Children Becoming Lost in (Cyber)Space

Larry D. Rosen, Ph.D.

The National Psychologist

March/April 1999


Approximately one in five adults in the United States is currently online. This figure pales in comparison to the two in three 12-19 year old children who are actively surfing the web. Since many of you work with children and parents, it is important to address the "Good, Bad and Ugly" of what has been called the Net Generation.

The Good Recent surveys have shown that increased Internet usage leads to
decreased television viewing.
The Bad Research shows that increased net time leads to decreased sleep.
The Ugly Home Net and other recent studies show that more time online means
more online friends and fewer real-life friends.

The Good Most children learn how to surf at school. Eighty percent of schools have an Acceptable Use Policy that details what students can and cannot do on the computer. The child and the parent must sign this AUP.
The Bad Only one in three schools use filtering software that prohibits students
from visiting sites that are deemed unacceptable for children.
The Ugly The top three sites visited by boys are espn.com, playboy.com and
sonyonline.com. The top three sites visited by girls are eonline.com,
pathfinder.com and titanicmovie.com - all entertainment sites.

The Good A Microsoft study showed that increased time on the web was related to
improved grades.
The Bad Research shows that teens spend an average of 3 hours daily on the web.
The Ugly A major survey for the White House Internet Summit found that 42% of parents supervised their children's Internet time only "a little" and 54%
did not supervise at all.

What does this mean for the mental health professional dealing with children, teenagers and parents? It means that you are probably seeing more technology-related issues than ever before. Several psychologists have told me that they are seeing children as young as 10 years old expressing anxiety over the Y2K crisis (see my article in last month's issue of The National Psychologist on this topic).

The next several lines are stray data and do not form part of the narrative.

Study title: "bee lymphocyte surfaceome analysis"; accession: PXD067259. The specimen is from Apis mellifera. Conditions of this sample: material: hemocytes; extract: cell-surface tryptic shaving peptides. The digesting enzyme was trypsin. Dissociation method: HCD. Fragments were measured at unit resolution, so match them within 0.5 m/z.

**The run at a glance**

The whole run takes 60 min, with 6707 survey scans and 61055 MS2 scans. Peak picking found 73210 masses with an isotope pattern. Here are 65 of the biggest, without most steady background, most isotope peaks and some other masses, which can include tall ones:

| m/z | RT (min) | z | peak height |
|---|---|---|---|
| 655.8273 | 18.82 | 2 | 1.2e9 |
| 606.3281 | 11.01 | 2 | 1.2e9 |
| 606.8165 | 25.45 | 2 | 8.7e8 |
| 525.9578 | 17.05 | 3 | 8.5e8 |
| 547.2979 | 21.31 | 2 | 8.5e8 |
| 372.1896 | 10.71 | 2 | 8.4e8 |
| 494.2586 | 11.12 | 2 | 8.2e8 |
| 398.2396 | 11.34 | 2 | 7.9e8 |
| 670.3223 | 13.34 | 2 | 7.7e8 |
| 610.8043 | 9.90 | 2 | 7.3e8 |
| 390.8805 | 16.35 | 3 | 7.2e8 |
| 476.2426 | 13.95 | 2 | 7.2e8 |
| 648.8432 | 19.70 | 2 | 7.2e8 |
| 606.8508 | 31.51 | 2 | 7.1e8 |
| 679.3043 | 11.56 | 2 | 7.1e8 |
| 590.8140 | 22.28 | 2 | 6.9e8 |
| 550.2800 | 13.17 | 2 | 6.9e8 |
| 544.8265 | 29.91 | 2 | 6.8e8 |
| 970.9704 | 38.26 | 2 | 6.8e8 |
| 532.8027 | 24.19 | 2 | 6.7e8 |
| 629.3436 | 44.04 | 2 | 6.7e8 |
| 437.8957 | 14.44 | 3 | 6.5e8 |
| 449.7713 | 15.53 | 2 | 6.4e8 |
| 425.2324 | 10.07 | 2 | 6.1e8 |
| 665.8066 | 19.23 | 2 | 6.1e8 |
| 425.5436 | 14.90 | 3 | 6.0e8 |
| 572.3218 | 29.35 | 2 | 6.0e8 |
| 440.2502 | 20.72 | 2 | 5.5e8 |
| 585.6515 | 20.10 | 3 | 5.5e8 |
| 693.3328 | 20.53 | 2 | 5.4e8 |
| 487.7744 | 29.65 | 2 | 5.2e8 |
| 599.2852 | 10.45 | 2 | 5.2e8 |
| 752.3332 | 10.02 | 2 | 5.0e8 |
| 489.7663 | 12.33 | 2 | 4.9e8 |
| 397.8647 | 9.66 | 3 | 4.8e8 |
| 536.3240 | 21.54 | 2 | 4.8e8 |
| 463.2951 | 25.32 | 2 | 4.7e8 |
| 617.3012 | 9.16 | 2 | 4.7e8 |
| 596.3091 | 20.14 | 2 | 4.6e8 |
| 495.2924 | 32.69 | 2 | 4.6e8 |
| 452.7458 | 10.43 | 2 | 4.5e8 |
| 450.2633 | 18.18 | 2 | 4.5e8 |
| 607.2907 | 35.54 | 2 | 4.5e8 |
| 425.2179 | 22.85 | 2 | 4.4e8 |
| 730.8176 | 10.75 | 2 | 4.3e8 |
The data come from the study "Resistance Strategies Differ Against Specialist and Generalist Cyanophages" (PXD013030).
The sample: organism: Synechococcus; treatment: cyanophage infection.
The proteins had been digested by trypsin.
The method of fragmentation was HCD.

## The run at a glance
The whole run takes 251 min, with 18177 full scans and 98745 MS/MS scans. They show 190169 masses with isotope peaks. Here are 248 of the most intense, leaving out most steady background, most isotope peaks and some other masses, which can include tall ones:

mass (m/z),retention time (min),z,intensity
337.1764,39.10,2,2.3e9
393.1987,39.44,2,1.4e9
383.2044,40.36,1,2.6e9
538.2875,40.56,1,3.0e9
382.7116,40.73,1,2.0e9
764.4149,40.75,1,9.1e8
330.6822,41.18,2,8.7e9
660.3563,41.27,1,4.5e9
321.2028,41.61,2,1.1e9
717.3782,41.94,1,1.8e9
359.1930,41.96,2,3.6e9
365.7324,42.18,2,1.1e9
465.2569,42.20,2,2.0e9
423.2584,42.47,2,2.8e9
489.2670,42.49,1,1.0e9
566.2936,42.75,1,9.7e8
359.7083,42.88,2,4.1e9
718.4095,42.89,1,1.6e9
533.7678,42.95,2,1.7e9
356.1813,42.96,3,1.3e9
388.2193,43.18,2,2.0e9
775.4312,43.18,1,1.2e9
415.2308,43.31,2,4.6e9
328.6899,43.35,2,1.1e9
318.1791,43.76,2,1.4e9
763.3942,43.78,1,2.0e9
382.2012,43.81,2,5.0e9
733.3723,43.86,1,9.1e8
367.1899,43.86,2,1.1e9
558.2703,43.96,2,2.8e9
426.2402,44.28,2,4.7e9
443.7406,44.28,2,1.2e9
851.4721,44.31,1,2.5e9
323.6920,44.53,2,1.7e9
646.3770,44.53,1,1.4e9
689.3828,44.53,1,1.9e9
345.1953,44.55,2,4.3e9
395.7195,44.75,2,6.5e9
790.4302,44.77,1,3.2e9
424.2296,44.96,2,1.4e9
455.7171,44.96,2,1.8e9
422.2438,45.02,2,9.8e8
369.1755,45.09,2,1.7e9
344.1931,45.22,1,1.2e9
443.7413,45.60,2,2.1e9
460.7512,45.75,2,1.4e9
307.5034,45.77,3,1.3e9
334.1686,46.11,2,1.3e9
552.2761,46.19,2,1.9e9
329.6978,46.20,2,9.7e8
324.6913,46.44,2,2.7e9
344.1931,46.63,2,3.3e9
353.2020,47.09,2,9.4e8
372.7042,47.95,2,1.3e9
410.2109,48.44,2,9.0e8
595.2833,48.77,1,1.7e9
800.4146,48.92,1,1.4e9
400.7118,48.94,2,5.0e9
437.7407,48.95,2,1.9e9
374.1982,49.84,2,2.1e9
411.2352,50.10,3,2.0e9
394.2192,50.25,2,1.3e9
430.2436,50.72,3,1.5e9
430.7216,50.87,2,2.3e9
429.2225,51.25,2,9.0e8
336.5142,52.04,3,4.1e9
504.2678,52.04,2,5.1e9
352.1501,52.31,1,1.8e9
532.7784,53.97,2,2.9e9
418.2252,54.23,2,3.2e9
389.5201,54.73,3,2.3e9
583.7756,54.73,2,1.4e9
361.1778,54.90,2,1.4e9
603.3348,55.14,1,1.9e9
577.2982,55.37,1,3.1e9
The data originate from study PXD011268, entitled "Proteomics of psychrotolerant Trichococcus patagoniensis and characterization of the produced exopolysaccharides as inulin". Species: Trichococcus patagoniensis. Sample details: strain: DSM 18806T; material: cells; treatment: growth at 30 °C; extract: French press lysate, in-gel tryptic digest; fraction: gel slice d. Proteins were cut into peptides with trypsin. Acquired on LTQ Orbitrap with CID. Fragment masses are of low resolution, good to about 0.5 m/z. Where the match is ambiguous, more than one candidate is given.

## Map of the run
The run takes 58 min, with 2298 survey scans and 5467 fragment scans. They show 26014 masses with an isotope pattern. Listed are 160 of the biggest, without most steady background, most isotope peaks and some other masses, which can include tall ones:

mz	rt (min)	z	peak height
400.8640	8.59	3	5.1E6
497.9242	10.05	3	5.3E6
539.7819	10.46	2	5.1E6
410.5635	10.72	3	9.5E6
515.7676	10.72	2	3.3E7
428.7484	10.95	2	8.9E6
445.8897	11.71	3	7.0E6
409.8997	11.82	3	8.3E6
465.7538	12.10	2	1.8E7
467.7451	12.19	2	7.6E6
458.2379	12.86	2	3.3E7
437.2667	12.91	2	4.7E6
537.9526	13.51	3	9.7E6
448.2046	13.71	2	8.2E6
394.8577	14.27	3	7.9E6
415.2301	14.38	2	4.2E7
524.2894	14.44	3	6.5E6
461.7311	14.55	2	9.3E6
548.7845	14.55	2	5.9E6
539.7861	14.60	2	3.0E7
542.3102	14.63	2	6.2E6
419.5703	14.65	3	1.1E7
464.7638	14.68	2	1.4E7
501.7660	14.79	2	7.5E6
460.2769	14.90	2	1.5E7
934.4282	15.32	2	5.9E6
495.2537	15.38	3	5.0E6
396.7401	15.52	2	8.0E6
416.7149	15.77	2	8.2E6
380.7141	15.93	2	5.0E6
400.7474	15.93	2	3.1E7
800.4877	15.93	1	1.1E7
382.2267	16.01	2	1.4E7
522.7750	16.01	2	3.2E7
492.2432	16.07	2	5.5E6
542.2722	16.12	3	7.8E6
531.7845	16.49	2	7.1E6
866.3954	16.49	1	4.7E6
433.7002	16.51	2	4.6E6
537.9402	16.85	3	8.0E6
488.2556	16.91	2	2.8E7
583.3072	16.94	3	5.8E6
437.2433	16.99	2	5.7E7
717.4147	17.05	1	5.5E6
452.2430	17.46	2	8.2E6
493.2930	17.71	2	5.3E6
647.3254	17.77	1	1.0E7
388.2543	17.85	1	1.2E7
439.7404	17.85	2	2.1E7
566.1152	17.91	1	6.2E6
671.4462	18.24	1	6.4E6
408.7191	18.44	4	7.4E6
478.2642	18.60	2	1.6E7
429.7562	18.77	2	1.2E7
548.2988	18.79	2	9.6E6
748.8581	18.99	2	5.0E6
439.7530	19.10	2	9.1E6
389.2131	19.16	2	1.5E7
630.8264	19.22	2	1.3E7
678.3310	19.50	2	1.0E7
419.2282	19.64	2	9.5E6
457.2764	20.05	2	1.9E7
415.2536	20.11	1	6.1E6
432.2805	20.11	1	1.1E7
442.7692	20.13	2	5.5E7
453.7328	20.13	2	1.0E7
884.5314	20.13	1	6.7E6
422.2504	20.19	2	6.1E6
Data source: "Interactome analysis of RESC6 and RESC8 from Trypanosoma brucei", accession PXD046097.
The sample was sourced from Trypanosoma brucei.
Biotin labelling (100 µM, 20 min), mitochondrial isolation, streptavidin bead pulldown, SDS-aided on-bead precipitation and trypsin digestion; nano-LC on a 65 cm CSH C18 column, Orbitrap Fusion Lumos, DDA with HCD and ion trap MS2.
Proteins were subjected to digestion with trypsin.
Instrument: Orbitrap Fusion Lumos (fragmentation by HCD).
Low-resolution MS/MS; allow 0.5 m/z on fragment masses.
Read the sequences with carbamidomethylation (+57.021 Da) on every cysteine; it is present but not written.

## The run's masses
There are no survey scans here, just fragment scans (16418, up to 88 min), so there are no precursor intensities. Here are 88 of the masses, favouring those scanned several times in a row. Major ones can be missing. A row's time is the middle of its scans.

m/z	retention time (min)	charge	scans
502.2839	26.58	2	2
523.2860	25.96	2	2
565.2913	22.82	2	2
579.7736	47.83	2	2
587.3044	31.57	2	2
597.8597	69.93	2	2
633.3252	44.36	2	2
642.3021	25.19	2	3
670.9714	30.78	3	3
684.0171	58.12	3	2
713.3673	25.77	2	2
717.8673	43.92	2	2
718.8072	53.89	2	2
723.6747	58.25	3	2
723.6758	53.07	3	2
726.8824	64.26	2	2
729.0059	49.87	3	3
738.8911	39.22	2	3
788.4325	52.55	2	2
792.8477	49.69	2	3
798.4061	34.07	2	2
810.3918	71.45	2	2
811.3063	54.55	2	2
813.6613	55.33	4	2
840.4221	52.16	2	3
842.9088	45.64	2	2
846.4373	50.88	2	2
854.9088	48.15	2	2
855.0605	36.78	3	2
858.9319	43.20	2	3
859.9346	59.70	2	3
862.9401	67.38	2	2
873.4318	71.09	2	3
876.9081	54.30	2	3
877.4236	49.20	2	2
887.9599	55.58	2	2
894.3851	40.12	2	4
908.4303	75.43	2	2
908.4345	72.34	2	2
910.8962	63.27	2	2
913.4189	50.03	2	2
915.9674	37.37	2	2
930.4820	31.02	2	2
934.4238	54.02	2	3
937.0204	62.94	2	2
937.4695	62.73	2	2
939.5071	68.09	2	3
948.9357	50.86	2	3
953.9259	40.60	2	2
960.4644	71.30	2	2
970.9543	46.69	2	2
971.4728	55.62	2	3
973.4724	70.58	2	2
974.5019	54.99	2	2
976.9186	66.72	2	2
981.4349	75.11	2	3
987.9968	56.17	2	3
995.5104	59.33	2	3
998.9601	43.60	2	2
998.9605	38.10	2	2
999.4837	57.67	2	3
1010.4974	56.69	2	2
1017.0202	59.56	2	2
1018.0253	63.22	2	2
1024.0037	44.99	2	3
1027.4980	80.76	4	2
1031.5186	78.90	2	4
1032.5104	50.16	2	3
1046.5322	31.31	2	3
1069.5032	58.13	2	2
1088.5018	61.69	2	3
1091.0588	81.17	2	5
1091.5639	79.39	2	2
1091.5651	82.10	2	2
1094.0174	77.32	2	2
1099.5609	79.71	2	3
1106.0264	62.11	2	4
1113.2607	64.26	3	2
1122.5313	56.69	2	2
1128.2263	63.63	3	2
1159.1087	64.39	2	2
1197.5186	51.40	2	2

Others have told me that parents are feeling helpless in regaining a relationship with their children who are spending all their waking hours in a "Techno-Cocoon." Finally, study after study shows that parents are very concerned about what their children are doing on the computer, but often feel too intimidated by their lack of knowledge to ask.

What can be done? First, therapists need to be aware that the Internet is a major force in the lives of children today. America Online chat rooms are mobbed and not all teens are seeking help on their homework. Second, therapists should be web-savvy so that they can visit sites that their patients choose. Go in a chat room and observe. Visit the most popular teen sites and see what they are freely viewing. Third, encourage parents to establish healthy limits on Internet surfing. This should be done in a family discussion of topics such as: (1) how long a family member can be on the computer without taking a break and doing something different, (2) where the computer will be housed (preferably in a common area), (3) rules for which sites are and are not acceptable, and (4) continual open sharing of Internet experiences.

Parents should also not just sign the Acceptable Use Policy sent home by the school, but to include it in the family discussion. Finally, whenever possible, parents should find time to do "family computing." This can include surfing for information on a topic of interest to the whole family (what kind of dog would be best for us?), having your child show you a new game he or she is enjoying and even loading a new computer program together and exploring it as a family.

It has been a wild ride for the last three years and research promises that it will only get bumpier as more children and adults go online. Be prepared and prepare your clients.

Final Thoughts:

A new survey found that 45% of home PCs crash more than once a week, with many experiencing one or more crashes a day. Windows 95, Internet Explorer and other applications appear to be the main culprits, but most applications will crash now and again. What can you do? If your computer tells you that a program has crashed you can reload it and try again. If it crashes again soon, restart your computer (click the Start button and then Shut Down and then select Restart). If your system freezes and you can't move the cursor with the mouse, try pressing the CTRL-ALT-DELETE keys at the same time. This may bring a menu on the screen that will allow you to shut down the program that crashed. If the computer is totally frozen, turn it off, wait for 10 seconds and turn it back on.

Are web pages loading slowly when you surf the net? Try turning off the graphics. In Netscape Communicator click the Edit menu and then click Preferences. Go to Advanced and then click the box labeled Automatically Load Images to remove the checkmark. If you want the graphics to load again, just click the box to insert the check mark and click Reload on the top toolbar. In Internet Explorer, click View, Internet Options, Advanced, Show Pictures to turn off graphics. On AOL for Windows 95, click My AOL icon on the toolbar, Preferences, WWW, General and then uncheck the Show pictures box.


Copyright, 1998, The National Psychologist. Reprinted with permission. The National Psychologist is a privately-owned bimonthly newspaper which may be purchased for $30 a year. Write or call: TNP, 6100 Channingway Blvd., Suite 303, Columbus, OH 43232; telephone: 614.861.1999 or fax with Visa or MC to 614.861.1996.